Despite our state constitution’s declaration that education is the “paramount duty” of our state, we are not putting in the public effort needed to support a world-class education system and the Washington State Supreme Court agrees. In its McCleary v. Washington ruling, the court found that the state is not fulfilling its constitutional responsibility to fund basic education, and required the Legislature to take action.
In 2012, the state convened the Education Funding Taskforce, which determined that $4.5 billion in every two-year state budget is needed to meet the state’s existing obligations to fund education.
In the time between the 2012 McCleary ruling and the court-imposed 2018 deadline, the state will pass three two-year budgets. In June 2013, the Washington Legislature passed the first of those three budgets.
2013–2015 Education budget
In passing their first post-McCleary budget, the legislature put $1 billion more funding toward education, or 23 percent of the needed educational increases determined necessary by the Education Funding Taskforce.
The majority of resources, $840 million, went toward funding that will apply evenly across the system regardless of educational need, while $195 million, or 19 percent, is targeted to programs that provide additional support to students with greater educational needs. The additional $195 million is targeted to low-income students, struggling schools, and English Language Learners in order to close our state’s opportunity and achievement gaps.
Creating an equitable K–12 funding system
In 2013, the Legislature made significant steps toward a more equitable funding system by increasing funding for the Learning Assistance Program, the Transitional Bilingual Instructional program, and the Early Childhood Education and Assistance Program (ECEAP), but more is still needed.
States that provide additional funding to low-income students tend to provide more substantial funding than Washington’s $466 per student. Research indicates that low-income students require additional funding of 25–35 percent above the baseline student funding to provide the academic support needed to meet state educational goals. Currently, Washington state provides average additional funding of 8.8 percent per low-income student.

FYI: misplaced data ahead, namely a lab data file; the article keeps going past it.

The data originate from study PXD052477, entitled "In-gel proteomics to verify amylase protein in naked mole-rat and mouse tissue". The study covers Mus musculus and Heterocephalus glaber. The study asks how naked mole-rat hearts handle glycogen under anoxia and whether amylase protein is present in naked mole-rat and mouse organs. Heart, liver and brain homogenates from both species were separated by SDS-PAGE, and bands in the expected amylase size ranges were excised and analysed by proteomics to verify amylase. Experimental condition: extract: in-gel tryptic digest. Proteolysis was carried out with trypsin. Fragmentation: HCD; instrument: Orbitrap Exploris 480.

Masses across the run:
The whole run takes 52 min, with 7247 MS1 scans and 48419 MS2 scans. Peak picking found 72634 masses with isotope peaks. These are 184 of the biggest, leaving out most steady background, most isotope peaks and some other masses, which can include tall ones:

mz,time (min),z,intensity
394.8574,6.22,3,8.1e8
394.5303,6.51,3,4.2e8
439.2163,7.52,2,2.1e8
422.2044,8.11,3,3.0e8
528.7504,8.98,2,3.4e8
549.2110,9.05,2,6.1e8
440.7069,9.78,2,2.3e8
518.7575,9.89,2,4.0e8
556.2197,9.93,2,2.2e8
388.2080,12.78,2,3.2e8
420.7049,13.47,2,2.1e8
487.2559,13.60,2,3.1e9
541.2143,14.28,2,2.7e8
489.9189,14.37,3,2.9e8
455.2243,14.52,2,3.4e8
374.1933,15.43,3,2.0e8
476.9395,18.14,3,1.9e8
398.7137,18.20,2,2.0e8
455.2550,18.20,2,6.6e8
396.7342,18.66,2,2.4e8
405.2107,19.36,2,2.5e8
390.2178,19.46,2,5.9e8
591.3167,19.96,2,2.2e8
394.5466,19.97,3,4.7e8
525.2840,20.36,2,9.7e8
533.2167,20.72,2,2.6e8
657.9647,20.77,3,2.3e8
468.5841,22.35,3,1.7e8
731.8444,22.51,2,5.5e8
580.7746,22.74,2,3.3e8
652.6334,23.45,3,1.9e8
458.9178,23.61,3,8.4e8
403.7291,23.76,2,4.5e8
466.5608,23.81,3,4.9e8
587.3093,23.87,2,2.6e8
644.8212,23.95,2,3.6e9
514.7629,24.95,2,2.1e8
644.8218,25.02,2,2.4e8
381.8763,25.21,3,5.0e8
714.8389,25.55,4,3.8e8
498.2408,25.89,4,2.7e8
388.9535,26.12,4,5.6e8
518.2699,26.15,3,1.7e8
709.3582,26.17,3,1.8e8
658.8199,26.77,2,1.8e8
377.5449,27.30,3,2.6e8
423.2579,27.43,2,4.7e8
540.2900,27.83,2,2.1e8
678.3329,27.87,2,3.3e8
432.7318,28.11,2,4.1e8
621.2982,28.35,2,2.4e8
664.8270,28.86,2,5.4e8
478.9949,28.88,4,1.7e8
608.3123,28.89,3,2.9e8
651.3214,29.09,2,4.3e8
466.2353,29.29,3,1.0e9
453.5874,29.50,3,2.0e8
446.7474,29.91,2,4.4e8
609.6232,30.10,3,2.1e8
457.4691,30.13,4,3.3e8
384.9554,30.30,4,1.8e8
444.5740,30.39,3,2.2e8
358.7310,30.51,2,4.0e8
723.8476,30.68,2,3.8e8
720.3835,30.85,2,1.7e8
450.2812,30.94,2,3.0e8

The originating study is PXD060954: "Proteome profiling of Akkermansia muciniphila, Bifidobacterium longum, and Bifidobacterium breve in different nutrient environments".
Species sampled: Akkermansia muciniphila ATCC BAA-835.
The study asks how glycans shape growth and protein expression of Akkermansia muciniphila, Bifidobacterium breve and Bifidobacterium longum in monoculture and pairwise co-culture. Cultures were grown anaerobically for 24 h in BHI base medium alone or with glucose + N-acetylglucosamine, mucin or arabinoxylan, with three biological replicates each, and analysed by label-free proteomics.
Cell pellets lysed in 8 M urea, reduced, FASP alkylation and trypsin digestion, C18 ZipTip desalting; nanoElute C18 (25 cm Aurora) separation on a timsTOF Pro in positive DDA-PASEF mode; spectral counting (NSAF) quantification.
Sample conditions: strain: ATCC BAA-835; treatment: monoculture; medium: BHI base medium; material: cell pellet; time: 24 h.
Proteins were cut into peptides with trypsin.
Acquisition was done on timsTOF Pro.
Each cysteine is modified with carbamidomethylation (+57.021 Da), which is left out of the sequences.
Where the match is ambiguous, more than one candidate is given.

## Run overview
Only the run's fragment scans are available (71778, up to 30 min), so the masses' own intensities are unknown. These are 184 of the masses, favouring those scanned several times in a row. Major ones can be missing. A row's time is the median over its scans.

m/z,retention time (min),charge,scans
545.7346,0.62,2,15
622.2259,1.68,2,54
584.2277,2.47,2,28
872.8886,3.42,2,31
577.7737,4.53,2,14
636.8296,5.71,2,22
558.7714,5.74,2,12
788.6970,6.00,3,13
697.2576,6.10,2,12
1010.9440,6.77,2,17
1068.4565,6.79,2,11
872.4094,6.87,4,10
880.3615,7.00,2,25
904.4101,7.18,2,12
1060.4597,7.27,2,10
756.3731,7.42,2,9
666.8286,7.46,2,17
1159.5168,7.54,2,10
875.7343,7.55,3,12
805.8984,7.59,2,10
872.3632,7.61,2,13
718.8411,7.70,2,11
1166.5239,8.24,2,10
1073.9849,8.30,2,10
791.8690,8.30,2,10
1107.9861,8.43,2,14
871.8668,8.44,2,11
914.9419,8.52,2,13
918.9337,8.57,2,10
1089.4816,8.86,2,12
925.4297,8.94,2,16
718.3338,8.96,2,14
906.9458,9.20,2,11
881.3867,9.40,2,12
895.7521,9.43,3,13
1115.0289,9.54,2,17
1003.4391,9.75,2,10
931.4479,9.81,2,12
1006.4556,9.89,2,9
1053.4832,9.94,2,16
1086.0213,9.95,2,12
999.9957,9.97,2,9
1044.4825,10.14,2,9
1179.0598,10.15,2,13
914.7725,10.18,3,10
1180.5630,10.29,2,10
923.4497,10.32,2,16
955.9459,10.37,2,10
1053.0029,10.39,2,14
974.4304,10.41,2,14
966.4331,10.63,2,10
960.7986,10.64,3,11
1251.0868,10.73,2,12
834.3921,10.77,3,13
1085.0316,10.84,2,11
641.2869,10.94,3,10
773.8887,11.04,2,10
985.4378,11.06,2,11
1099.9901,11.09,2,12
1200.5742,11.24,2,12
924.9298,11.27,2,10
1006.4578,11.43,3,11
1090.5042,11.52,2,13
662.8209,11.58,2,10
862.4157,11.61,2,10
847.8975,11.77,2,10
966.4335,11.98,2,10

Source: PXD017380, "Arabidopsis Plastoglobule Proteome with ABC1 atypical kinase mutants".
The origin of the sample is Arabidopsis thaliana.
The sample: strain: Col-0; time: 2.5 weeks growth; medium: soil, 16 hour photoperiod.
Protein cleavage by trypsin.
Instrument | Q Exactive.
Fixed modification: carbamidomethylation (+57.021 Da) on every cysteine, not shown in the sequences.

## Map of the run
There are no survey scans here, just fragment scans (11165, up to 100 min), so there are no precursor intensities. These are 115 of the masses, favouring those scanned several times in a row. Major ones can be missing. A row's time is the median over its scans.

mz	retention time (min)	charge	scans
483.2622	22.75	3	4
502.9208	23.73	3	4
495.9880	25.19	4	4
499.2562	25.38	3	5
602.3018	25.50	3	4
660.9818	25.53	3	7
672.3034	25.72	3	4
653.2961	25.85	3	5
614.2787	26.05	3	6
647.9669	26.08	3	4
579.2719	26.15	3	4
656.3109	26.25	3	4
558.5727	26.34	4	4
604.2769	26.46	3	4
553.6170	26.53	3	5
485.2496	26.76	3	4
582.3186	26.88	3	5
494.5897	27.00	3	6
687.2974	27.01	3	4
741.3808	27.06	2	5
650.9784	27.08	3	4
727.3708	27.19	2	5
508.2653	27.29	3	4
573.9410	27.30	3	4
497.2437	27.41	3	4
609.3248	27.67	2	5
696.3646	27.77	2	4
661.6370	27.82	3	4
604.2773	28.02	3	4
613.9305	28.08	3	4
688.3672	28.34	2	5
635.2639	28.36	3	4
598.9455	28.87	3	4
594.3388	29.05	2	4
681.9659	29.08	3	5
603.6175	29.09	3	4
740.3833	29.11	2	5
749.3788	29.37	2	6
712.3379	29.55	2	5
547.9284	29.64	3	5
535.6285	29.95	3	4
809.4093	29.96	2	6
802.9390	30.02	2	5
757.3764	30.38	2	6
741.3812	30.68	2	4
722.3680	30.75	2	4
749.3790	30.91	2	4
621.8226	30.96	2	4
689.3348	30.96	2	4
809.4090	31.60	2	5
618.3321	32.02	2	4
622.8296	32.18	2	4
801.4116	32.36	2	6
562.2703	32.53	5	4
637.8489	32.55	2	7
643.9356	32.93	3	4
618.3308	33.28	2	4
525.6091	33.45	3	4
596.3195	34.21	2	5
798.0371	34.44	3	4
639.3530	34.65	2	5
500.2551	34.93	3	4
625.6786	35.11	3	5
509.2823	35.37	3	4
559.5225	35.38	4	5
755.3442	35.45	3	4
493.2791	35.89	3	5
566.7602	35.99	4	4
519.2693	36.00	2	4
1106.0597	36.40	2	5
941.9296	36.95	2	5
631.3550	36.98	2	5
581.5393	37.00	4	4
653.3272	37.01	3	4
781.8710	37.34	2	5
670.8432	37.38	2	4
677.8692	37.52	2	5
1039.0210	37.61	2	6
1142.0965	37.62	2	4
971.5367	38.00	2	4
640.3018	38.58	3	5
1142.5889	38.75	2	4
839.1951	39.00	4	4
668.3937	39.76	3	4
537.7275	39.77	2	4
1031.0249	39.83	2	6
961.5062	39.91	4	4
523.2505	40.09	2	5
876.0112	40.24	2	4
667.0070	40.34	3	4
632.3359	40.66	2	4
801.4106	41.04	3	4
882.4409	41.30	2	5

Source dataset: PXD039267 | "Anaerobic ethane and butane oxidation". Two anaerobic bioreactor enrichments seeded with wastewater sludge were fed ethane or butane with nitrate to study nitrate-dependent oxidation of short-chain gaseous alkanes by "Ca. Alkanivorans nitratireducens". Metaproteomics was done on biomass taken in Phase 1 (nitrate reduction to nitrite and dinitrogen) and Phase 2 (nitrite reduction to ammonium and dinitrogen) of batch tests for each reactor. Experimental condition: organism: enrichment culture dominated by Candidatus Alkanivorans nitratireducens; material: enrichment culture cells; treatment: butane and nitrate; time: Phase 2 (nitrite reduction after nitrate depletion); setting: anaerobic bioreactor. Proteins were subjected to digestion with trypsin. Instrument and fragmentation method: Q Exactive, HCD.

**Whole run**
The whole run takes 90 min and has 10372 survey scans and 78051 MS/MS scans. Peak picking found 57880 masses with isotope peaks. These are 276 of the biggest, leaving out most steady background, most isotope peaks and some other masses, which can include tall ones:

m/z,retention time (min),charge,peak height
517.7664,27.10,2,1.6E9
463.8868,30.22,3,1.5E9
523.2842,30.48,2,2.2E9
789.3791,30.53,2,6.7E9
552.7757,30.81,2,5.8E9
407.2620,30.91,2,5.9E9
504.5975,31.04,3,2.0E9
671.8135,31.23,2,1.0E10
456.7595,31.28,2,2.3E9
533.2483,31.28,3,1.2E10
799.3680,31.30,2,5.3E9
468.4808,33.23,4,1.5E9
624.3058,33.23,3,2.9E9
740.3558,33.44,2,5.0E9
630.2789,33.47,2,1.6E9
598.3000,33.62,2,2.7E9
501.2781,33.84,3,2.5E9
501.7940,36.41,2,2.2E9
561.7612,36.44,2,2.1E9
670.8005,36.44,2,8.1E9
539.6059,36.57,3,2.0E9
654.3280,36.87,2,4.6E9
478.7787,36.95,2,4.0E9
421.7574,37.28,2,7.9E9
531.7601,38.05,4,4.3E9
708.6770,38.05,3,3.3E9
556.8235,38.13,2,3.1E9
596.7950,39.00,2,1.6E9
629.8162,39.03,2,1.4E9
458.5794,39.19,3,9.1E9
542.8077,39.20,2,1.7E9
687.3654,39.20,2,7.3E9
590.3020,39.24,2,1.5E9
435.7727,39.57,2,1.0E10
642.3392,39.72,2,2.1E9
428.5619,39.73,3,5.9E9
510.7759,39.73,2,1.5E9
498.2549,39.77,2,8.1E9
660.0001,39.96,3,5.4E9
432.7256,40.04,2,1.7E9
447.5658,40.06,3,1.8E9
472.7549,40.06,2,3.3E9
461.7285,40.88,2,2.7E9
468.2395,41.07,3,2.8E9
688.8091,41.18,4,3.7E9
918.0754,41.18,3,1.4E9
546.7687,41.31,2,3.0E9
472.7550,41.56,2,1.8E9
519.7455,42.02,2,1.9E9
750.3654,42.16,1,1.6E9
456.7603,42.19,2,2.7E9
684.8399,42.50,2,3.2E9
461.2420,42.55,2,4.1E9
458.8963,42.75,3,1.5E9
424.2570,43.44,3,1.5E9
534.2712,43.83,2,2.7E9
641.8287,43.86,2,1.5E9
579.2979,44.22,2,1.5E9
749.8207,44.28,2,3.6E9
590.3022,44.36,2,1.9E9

An additional 23–32 percent above the base student funding is needed to support English Language Learners as they acquire English language proficiency. Currently, the state is providing an additional 15 percent to help English Language Learners achieve language proficiency through the Transitional Bilingual Instructional Program.
Further, the Legislature took steps toward fulfilling its obligation to fully fund ECEAP, which provides free preschool to low-income three- and four-year-olds. There is overwhelming research that demonstrates the significant and lasting impact that high-quality preschool opportunities have on overcoming the opportunity gap. The Legislature increased funding for ECEAP by 1,700 slots in the 2013–15 budget, as well as increased the reimbursement rate for childcare providers as part of their plan to increase quality. To meet the requirements in law, Washington must add funding for an additional 6,000 slots for ECEAP by 2019.
Students have different levels of academic proficiency, English language knowledge, and barriers to learning that impact the type of supports needed to provide them with a high-quality education. Our state made progress during the 2013 legislative session in better supporting students with greater educational needs, but we still are not providing enough funding to fully support these students in reaching their educational goals.
Since the 2014 legislative session was a short 60-day session in a non-budget year, minimal changes were made to our state’s K–12 education budget.
LEV activists are already busy planning for the 2015 legislative session. Contact us to learn more or get involved.
A PARAMOUNT DUTY: Funding Education for McCleary and Beyond. Washington Budget and Policy Center. (February 2013)
School Funding: Providing Ample, Equitable & Stable Resources. (January 2013)